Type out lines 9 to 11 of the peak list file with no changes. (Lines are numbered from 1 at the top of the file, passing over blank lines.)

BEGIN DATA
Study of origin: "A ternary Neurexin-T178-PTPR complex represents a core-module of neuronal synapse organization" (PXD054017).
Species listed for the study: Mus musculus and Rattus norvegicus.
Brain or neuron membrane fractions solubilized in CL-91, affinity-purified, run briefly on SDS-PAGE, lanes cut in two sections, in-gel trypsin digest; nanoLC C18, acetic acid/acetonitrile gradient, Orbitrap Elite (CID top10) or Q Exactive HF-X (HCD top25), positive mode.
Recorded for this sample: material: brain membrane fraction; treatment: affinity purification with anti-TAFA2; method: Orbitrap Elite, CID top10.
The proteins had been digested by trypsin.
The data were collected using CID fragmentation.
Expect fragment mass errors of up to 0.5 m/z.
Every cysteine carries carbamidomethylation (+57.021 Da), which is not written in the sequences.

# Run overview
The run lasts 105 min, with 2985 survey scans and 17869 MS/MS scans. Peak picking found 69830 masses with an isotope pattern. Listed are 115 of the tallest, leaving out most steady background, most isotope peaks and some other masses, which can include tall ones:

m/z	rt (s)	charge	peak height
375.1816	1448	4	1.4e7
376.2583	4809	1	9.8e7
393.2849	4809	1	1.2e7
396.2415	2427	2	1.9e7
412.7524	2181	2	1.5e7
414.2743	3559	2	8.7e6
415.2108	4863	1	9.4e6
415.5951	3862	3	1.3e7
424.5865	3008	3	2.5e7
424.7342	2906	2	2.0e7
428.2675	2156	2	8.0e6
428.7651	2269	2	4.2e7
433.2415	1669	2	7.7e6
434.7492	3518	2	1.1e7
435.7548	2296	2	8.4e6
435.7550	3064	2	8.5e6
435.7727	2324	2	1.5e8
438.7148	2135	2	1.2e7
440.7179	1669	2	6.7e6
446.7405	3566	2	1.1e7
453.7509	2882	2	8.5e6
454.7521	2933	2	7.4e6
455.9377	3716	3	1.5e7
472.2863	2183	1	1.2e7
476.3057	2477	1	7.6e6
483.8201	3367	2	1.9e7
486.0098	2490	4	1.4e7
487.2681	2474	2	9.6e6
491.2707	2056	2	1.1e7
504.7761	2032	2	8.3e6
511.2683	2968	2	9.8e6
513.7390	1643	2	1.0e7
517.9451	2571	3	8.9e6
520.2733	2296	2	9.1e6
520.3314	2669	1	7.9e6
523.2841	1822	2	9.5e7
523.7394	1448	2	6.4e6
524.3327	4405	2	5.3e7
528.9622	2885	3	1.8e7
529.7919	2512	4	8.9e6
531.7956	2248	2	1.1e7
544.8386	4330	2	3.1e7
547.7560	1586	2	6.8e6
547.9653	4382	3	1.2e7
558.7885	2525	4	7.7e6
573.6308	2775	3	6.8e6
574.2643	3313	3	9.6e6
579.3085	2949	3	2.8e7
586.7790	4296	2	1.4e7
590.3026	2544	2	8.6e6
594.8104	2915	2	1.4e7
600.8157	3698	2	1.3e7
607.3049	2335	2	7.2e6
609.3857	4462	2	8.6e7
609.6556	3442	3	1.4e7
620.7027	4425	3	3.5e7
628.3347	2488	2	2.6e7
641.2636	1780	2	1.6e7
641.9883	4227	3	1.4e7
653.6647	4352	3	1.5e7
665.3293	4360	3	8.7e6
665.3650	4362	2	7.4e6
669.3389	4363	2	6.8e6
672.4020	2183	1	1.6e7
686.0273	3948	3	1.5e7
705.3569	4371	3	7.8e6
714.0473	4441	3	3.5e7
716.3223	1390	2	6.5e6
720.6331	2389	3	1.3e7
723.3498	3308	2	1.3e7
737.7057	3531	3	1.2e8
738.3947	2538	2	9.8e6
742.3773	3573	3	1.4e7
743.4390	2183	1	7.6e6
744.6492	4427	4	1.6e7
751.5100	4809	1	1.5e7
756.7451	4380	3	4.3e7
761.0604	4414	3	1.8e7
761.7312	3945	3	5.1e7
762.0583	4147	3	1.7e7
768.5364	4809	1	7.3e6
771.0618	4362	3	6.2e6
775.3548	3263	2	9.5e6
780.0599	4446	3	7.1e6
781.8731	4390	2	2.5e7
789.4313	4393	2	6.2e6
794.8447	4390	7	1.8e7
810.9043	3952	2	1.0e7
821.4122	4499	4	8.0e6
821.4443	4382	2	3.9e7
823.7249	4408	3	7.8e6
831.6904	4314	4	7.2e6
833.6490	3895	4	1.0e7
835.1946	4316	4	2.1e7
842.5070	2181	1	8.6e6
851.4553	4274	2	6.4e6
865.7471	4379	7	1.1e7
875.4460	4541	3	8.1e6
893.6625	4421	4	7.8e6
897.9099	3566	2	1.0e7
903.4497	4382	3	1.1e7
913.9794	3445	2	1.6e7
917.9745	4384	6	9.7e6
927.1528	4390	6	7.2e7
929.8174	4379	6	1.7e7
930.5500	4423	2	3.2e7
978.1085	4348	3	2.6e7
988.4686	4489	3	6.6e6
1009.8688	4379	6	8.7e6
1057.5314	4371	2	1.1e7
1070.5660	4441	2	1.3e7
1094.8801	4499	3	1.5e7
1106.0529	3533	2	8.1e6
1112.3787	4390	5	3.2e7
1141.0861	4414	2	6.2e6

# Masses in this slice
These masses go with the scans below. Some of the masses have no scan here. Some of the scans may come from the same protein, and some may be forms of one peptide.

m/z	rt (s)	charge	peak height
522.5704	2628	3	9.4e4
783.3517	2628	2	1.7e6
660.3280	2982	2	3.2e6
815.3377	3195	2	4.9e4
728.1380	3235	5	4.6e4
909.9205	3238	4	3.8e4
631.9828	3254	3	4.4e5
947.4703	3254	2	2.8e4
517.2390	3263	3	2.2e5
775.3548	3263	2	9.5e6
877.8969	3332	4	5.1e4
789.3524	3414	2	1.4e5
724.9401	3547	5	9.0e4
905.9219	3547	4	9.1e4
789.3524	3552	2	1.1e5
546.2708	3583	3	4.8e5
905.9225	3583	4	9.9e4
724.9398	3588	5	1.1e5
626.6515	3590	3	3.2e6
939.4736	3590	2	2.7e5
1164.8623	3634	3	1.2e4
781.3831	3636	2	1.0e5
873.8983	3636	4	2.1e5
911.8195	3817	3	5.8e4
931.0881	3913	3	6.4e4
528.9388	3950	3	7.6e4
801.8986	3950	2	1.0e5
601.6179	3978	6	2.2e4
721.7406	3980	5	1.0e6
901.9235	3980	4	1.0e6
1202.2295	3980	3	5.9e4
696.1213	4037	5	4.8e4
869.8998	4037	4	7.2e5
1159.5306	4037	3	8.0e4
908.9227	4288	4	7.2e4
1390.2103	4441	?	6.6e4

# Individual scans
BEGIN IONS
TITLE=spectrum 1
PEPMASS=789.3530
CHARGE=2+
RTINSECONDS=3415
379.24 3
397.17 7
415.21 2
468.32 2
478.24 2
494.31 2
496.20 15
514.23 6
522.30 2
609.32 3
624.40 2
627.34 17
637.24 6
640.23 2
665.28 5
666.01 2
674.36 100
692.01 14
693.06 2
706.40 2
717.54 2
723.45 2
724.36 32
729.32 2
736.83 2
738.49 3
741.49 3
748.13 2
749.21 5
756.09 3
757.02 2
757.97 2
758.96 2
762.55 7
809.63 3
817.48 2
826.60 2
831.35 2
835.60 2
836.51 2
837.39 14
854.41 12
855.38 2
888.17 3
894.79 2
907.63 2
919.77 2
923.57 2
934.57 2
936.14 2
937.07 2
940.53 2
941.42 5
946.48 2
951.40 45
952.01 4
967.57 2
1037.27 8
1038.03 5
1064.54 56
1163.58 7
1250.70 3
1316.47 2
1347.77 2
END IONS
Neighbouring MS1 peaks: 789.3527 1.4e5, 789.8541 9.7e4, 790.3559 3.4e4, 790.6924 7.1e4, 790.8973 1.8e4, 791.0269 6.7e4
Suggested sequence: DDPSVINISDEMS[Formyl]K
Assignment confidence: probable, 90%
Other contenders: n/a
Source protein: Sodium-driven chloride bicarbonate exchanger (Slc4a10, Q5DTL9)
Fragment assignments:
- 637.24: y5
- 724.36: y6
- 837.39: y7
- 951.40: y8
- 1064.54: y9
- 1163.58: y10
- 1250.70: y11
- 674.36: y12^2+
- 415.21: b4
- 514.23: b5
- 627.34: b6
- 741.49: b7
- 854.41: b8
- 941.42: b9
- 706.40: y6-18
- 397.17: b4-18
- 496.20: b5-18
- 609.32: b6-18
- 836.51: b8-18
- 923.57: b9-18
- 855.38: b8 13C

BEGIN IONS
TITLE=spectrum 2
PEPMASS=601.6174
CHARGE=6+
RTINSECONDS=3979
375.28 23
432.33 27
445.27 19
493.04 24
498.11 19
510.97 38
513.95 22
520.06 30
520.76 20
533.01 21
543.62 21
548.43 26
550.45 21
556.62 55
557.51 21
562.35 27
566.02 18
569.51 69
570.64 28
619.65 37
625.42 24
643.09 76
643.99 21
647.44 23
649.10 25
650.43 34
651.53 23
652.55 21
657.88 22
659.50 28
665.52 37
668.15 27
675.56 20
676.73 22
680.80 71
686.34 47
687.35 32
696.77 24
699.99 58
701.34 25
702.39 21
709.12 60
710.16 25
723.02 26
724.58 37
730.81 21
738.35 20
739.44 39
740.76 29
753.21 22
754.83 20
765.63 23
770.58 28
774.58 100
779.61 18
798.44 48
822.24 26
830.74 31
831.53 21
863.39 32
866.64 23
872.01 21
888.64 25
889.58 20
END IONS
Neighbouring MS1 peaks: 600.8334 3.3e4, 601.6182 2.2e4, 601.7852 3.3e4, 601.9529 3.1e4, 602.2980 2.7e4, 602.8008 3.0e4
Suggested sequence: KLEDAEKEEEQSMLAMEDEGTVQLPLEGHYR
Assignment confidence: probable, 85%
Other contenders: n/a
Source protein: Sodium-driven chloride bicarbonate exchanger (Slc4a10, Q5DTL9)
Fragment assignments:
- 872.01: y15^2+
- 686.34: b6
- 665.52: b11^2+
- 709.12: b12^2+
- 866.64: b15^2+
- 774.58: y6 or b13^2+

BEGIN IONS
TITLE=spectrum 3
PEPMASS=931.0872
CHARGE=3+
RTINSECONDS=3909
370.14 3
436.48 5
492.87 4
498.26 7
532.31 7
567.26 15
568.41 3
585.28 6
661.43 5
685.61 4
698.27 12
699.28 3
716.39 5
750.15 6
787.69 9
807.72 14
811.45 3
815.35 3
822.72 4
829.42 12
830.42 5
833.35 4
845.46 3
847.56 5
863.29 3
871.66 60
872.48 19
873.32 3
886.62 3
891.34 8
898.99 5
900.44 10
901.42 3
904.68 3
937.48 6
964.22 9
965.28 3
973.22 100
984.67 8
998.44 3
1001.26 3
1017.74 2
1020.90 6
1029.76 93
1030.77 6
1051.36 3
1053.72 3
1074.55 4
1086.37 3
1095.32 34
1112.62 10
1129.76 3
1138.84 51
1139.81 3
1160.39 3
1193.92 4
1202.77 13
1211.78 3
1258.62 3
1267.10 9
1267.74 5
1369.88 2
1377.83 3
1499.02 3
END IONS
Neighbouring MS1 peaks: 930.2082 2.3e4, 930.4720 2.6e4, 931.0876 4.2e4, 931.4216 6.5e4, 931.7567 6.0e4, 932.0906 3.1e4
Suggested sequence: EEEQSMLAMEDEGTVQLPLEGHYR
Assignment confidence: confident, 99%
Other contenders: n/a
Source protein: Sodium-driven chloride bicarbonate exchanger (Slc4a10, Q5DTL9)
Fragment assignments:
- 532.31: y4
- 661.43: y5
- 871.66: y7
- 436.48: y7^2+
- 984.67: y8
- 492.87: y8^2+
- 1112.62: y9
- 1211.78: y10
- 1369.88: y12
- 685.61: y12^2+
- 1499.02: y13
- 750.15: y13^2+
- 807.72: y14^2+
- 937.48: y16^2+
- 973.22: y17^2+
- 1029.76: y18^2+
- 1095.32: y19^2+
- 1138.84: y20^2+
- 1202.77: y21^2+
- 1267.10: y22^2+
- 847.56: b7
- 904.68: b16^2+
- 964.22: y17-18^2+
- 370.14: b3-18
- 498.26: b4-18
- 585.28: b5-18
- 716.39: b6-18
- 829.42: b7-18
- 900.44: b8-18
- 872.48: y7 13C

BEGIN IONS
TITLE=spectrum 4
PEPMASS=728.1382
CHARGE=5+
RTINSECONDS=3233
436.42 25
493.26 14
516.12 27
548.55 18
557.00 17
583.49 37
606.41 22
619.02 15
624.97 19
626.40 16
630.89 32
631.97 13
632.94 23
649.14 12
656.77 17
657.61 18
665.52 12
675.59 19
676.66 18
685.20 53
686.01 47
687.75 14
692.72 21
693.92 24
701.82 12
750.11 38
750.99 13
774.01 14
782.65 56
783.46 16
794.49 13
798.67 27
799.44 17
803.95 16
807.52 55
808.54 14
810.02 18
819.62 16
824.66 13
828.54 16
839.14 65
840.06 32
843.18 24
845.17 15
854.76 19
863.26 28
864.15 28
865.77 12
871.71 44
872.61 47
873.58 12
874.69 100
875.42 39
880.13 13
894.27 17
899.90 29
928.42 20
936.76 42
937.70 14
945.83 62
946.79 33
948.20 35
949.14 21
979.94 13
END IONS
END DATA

# Run overview
The run lasts 105 min, with 2985 survey scans and 17869 MS/MS scans. Peak picking found 69830 masses with an isotope pattern. Listed are 115 of the tallest, leaving out most steady background, most isotope peaks and some other masses, which can include tall ones:

m/z	rt (s)	charge	peak height